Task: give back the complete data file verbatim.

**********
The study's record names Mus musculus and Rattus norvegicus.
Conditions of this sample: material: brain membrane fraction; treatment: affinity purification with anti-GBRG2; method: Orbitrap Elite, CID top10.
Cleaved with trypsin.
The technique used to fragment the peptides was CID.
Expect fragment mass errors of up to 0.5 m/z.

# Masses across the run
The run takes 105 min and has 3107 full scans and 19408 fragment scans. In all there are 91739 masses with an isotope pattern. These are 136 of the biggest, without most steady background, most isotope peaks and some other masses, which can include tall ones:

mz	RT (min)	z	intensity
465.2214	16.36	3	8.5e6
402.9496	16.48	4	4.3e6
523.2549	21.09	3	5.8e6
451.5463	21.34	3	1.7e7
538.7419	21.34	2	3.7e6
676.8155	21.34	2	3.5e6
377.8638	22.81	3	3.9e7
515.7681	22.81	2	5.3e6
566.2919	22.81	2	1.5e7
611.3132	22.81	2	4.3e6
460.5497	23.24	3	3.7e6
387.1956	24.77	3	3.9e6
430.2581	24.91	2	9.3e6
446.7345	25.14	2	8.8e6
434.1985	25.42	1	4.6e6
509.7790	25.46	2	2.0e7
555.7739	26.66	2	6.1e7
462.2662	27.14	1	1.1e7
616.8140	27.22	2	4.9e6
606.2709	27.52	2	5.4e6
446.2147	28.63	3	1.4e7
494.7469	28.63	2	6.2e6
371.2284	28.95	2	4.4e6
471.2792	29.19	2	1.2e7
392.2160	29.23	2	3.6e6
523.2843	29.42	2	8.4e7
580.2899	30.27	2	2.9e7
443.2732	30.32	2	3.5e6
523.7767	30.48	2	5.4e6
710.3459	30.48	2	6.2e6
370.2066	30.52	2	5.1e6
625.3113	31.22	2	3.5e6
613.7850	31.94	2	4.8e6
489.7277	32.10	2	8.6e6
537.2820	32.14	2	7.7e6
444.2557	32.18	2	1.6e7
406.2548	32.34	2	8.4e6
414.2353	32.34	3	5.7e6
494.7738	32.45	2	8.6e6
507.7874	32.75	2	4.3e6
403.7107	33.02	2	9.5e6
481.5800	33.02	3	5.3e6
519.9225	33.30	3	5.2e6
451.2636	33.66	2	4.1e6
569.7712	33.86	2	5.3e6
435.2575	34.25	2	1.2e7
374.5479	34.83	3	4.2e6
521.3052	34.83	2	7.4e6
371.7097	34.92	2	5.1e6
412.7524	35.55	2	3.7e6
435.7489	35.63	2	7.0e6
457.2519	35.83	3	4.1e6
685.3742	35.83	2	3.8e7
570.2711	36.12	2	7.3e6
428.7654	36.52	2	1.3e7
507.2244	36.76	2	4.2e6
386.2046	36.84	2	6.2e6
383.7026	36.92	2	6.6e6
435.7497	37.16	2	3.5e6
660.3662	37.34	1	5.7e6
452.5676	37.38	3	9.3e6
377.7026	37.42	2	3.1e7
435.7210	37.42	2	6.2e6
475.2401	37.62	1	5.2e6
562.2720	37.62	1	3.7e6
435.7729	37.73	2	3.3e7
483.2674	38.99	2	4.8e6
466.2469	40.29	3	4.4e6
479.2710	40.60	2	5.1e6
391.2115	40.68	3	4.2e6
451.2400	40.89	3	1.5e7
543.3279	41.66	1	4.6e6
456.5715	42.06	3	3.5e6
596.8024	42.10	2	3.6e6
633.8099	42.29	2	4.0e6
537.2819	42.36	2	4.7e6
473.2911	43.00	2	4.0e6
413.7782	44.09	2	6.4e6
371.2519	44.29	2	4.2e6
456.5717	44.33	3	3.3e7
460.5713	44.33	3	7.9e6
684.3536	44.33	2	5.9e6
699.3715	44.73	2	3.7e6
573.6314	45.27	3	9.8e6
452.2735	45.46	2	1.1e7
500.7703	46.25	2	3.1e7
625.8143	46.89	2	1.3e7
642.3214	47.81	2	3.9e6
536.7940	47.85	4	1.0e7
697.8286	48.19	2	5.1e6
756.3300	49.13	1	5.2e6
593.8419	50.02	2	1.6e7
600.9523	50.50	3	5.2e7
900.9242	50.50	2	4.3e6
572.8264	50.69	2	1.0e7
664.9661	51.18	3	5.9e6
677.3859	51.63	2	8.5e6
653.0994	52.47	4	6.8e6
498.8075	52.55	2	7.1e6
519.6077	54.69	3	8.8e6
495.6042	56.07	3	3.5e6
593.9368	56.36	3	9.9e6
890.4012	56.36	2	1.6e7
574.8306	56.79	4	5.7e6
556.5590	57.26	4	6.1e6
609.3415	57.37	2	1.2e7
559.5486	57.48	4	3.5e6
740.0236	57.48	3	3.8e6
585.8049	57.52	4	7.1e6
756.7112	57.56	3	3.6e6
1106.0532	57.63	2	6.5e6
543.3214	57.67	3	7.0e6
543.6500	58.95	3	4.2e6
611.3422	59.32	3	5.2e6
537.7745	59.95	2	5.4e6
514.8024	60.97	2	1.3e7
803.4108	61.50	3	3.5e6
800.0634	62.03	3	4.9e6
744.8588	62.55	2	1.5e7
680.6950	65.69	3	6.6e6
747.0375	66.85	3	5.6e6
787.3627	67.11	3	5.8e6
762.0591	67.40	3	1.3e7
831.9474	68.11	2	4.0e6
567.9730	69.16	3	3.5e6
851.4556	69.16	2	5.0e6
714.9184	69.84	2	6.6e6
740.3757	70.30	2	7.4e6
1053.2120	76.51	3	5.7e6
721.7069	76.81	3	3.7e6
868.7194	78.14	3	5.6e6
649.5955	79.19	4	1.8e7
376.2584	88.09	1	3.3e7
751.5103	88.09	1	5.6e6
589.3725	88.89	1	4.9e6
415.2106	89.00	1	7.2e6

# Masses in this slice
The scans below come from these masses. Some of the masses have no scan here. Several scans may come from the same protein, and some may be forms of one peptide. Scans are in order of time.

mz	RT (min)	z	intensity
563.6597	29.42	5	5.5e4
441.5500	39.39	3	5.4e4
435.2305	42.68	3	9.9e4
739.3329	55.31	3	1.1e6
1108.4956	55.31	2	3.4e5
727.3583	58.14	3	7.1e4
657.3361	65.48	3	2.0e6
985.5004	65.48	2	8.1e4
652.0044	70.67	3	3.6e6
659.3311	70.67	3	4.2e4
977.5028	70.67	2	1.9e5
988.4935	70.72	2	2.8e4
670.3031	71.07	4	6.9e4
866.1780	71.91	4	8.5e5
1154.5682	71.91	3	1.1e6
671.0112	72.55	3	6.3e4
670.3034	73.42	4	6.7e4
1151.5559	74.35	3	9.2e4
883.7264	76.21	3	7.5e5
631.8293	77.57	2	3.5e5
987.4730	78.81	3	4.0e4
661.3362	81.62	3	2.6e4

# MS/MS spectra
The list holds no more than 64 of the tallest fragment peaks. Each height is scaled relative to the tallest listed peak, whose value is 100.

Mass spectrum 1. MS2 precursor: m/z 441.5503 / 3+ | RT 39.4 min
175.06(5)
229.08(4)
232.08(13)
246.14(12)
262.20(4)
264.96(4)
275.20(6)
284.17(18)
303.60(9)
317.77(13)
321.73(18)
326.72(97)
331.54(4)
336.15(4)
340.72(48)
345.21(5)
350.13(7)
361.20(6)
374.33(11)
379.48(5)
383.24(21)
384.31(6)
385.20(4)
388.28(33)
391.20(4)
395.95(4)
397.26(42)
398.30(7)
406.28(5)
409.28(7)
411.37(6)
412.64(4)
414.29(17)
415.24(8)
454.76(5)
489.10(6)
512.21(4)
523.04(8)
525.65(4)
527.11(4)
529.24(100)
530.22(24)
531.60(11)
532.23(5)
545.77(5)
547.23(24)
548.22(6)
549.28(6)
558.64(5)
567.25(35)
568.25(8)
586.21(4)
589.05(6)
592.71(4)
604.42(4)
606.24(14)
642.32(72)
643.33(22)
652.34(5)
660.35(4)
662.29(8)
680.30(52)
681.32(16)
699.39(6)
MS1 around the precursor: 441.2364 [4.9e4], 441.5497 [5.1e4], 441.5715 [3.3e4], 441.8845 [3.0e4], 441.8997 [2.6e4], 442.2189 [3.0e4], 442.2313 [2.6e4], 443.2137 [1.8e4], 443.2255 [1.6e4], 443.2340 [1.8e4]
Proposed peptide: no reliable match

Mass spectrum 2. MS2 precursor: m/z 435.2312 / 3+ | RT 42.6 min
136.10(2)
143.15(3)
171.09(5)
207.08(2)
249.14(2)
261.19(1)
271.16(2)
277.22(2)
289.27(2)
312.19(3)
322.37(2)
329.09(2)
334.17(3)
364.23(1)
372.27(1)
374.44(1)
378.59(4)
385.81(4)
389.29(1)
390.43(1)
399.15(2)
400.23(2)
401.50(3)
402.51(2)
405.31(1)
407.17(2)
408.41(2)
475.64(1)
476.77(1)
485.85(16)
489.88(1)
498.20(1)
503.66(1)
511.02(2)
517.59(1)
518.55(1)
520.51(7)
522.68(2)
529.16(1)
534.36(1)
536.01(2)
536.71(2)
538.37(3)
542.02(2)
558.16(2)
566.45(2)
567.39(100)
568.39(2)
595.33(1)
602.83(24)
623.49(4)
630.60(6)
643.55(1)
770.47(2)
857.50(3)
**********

The study's record names Mus musculus and Rattus norvegicus.
Conditions of this sample: material: brain membrane fraction; treatment: affinity purification with anti-GBRG2; method: Orbitrap Elite, CID top10.
Cleaved with trypsin.
The technique used to fragment the peptides was CID.
Expect fragment mass errors of up to 0.5 m/z.

# Masses across the run
The run takes 105 min and has 3107 full scans and 19408 fragment scans. In all there are 91739 masses with an isotope pattern. These are 136 of the biggest, without most steady background, most isotope peaks and some other masses, which can include tall ones:

mz	RT (min)	z	intensity
465.2214	16.36	3	8.5e6
402.9496	16.48	4	4.3e6
523.2549	21.09	3	5.8e6
451.5463	21.34	3	1.7e7
538.7419	21.34	2	3.7e6
676.8155	21.34	2	3.5e6
377.8638	22.81	3	3.9e7
515.7681	22.81	2	5.3e6
566.2919	22.81	2	1.5e7
611.3132	22.81	2	4.3e6
460.5497	23.24	3	3.7e6
387.1956	24.77	3	3.9e6
430.2581	24.91	2	9.3e6
446.7345	25.14	2	8.8e6
434.1985	25.42	1	4.6e6
509.7790	25.46	2	2.0e7
555.7739	26.66	2	6.1e7
462.2662	27.14	1	1.1e7
616.8140	27.22	2	4.9e6
606.2709	27.52	2	5.4e6
446.2147	28.63	3	1.4e7
494.7469	28.63	2	6.2e6
371.2284	28.95	2	4.4e6
471.2792	29.19	2	1.2e7
392.2160	29.23	2	3.6e6
523.2843	29.42	2	8.4e7
580.2899	30.27	2	2.9e7
443.2732	30.32	2	3.5e6
523.7767	30.48	2	5.4e6
710.3459	30.48	2	6.2e6
370.2066	30.52	2	5.1e6
625.3113	31.22	2	3.5e6
613.7850	31.94	2	4.8e6
489.7277	32.10	2	8.6e6
537.2820	32.14	2	7.7e6
444.2557	32.18	2	1.6e7
406.2548	32.34	2	8.4e6
414.2353	32.34	3	5.7e6
494.7738	32.45	2	8.6e6
507.7874	32.75	2	4.3e6
403.7107	33.02	2	9.5e6
481.5800	33.02	3	5.3e6
519.9225	33.30	3	5.2e6
451.2636	33.66	2	4.1e6
569.7712	33.86	2	5.3e6
435.2575	34.25	2	1.2e7
374.5479	34.83	3	4.2e6
521.3052	34.83	2	7.4e6
371.7097	34.92	2	5.1e6
412.7524	35.55	2	3.7e6
435.7489	35.63	2	7.0e6
457.2519	35.83	3	4.1e6
685.3742	35.83	2	3.8e7
570.2711	36.12	2	7.3e6
428.7654	36.52	2	1.3e7
507.2244	36.76	2	4.2e6
386.2046	36.84	2	6.2e6
383.7026	36.92	2	6.6e6
435.7497	37.16	2	3.5e6
660.3662	37.34	1	5.7e6
452.5676	37.38	3	9.3e6
377.7026	37.42	2	3.1e7
435.7210	37.42	2	6.2e6
475.2401	37.62	1	5.2e6
562.2720	37.62	1	3.7e6
435.7729	37.73	2	3.3e7
483.2674	38.99	2	4.8e6
466.2469	40.29	3	4.4e6
479.2710	40.60	2	5.1e6
391.2115	40.68	3	4.2e6
451.2400	40.89	3	1.5e7
543.3279	41.66	1	4.6e6
456.5715	42.06	3	3.5e6
596.8024	42.10	2	3.6e6
633.8099	42.29	2	4.0e6
537.2819	42.36	2	4.7e6
473.2911	43.00	2	4.0e6
413.7782	44.09	2	6.4e6
371.2519	44.29	2	4.2e6
456.5717	44.33	3	3.3e7
460.5713	44.33	3	7.9e6
684.3536	44.33	2	5.9e6
699.3715	44.73	2	3.7e6
573.6314	45.27	3	9.8e6
452.2735	45.46	2	1.1e7
500.7703	46.25	2	3.1e7
625.8143	46.89	2	1.3e7
642.3214	47.81	2	3.9e6
536.7940	47.85	4	1.0e7
697.8286	48.19	2	5.1e6
756.3300	49.13	1	5.2e6
593.8419	50.02	2	1.6e7
600.9523	50.50	3	5.2e7
900.9242	50.50	2	4.3e6
572.8264	50.69	2	1.0e7
664.9661	51.18	3	5.9e6
677.3859	51.63	2	8.5e6
653.0994	52.47	4	6.8e6
498.8075	52.55	2	7.1e6
519.6077	54.69	3	8.8e6
495.6042	56.07	3	3.5e6
593.9368	56.36	3	9.9e6
890.4012	56.36	2	1.6e7
574.8306	56.79	4	5.7e6
556.5590	57.26	4	6.1e6
609.3415	57.37	2	1.2e7
559.5486	57.48	4	3.5e6
740.0236	57.48	3	3.8e6
585.8049	57.52	4	7.1e6
756.7112	57.56	3	3.6e6
1106.0532	57.63	2	6.5e6
543.3214	57.67	3	7.0e6
543.6500	58.95	3	4.2e6
611.3422	59.32	3	5.2e6
537.7745	59.95	2	5.4e6
514.8024	60.97	2	1.3e7
803.4108	61.50	3	3.5e6
800.0634	62.03	3	4.9e6
744.8588	62.55	2	1.5e7
680.6950	65.69	3	6.6e6
747.0375	66.85	3	5.6e6
787.3627	67.11	3	5.8e6
762.0591	67.40	3	1.3e7
831.9474	68.11	2	4.0e6
567.9730	69.16	3	3.5e6
851.4556	69.16	2	5.0e6
714.9184	69.84	2	6.6e6
740.3757	70.30	2	7.4e6
1053.2120	76.51	3	5.7e6
721.7069	76.81	3	3.7e6
868.7194	78.14	3	5.6e6
649.5955	79.19	4	1.8e7
376.2584	88.09	1	3.3e7
751.5103	88.09	1	5.6e6
589.3725	88.89	1	4.9e6
415.2106	89.00	1	7.2e6

# Masses in this slice
The scans below come from these masses. Some of the masses have no scan here. Several scans may come from the same protein, and some may be forms of one peptide. Scans are in order of time.

mz	RT (min)	z	intensity
563.6597	29.42	5	5.5e4
441.5500	39.39	3	5.4e4
435.2305	42.68	3	9.9e4
739.3329	55.31	3	1.1e6
1108.4956	55.31	2	3.4e5
727.3583	58.14	3	7.1e4
657.3361	65.48	3	2.0e6
985.5004	65.48	2	8.1e4
652.0044	70.67	3	3.6e6
659.3311	70.67	3	4.2e4
977.5028	70.67	2	1.9e5
988.4935	70.72	2	2.8e4
670.3031	71.07	4	6.9e4
866.1780	71.91	4	8.5e5
1154.5682	71.91	3	1.1e6
671.0112	72.55	3	6.3e4
670.3034	73.42	4	6.7e4
1151.5559	74.35	3	9.2e4
883.7264	76.21	3	7.5e5
631.8293	77.57	2	3.5e5
987.4730	78.81	3	4.0e4
661.3362	81.62	3	2.6e4

# MS/MS spectra
The list holds no more than 64 of the tallest fragment peaks. Each height is scaled relative to the tallest listed peak, whose value is 100.

Mass spectrum 1. MS2 precursor: m/z 441.5503 / 3+ | RT 39.4 min
175.06(5)
229.08(4)
232.08(13)
246.14(12)
262.20(4)
264.96(4)
275.20(6)
284.17(18)
303.60(9)
317.77(13)
321.73(18)
326.72(97)
331.54(4)
336.15(4)
340.72(48)
345.21(5)
350.13(7)
361.20(6)
374.33(11)
379.48(5)
383.24(21)
384.31(6)
385.20(4)
388.28(33)
391.20(4)
395.95(4)
397.26(42)
398.30(7)
406.28(5)
409.28(7)
411.37(6)
412.64(4)
414.29(17)
415.24(8)
454.76(5)
489.10(6)
512.21(4)
523.04(8)
525.65(4)
527.11(4)
529.24(100)
530.22(24)
531.60(11)
532.23(5)
545.77(5)
547.23(24)
548.22(6)
549.28(6)
558.64(5)
567.25(35)
568.25(8)
586.21(4)
589.05(6)
592.71(4)
604.42(4)
606.24(14)
642.32(72)
643.33(22)
652.34(5)
660.35(4)
662.29(8)
680.30(52)
681.32(16)
699.39(6)
MS1 around the precursor: 441.2364 [4.9e4], 441.5497 [5.1e4], 441.5715 [3.3e4], 441.8845 [3.0e4], 441.8997 [2.6e4], 442.2189 [3.0e4], 442.2313 [2.6e4], 443.2137 [1.8e4], 443.2255 [1.6e4], 443.2340 [1.8e4]
Proposed peptide: no reliable match

Mass spectrum 2. MS2 precursor: m/z 435.2312 / 3+ | RT 42.6 min
136.10(2)
143.15(3)
171.09(5)
207.08(2)
249.14(2)
261.19(1)
271.16(2)
277.22(2)
289.27(2)
312.19(3)
322.37(2)
329.09(2)
334.17(3)
364.23(1)
372.27(1)
374.44(1)
378.59(4)
385.81(4)
389.29(1)
390.43(1)
399.15(2)
400.23(2)
401.50(3)
402.51(2)
405.31(1)
407.17(2)
408.41(2)
475.64(1)
476.77(1)
485.85(16)
489.88(1)
498.20(1)
503.66(1)
511.02(2)
517.59(1)
518.55(1)
520.51(7)
522.68(2)
529.16(1)
534.36(1)
536.01(2)
536.71(2)
538.37(3)
542.02(2)
558.16(2)
566.45(2)
567.39(100)
568.39(2)
595.33(1)
602.83(24)
623.49(4)
630.60(6)
643.55(1)
770.47(2)
857.50(3)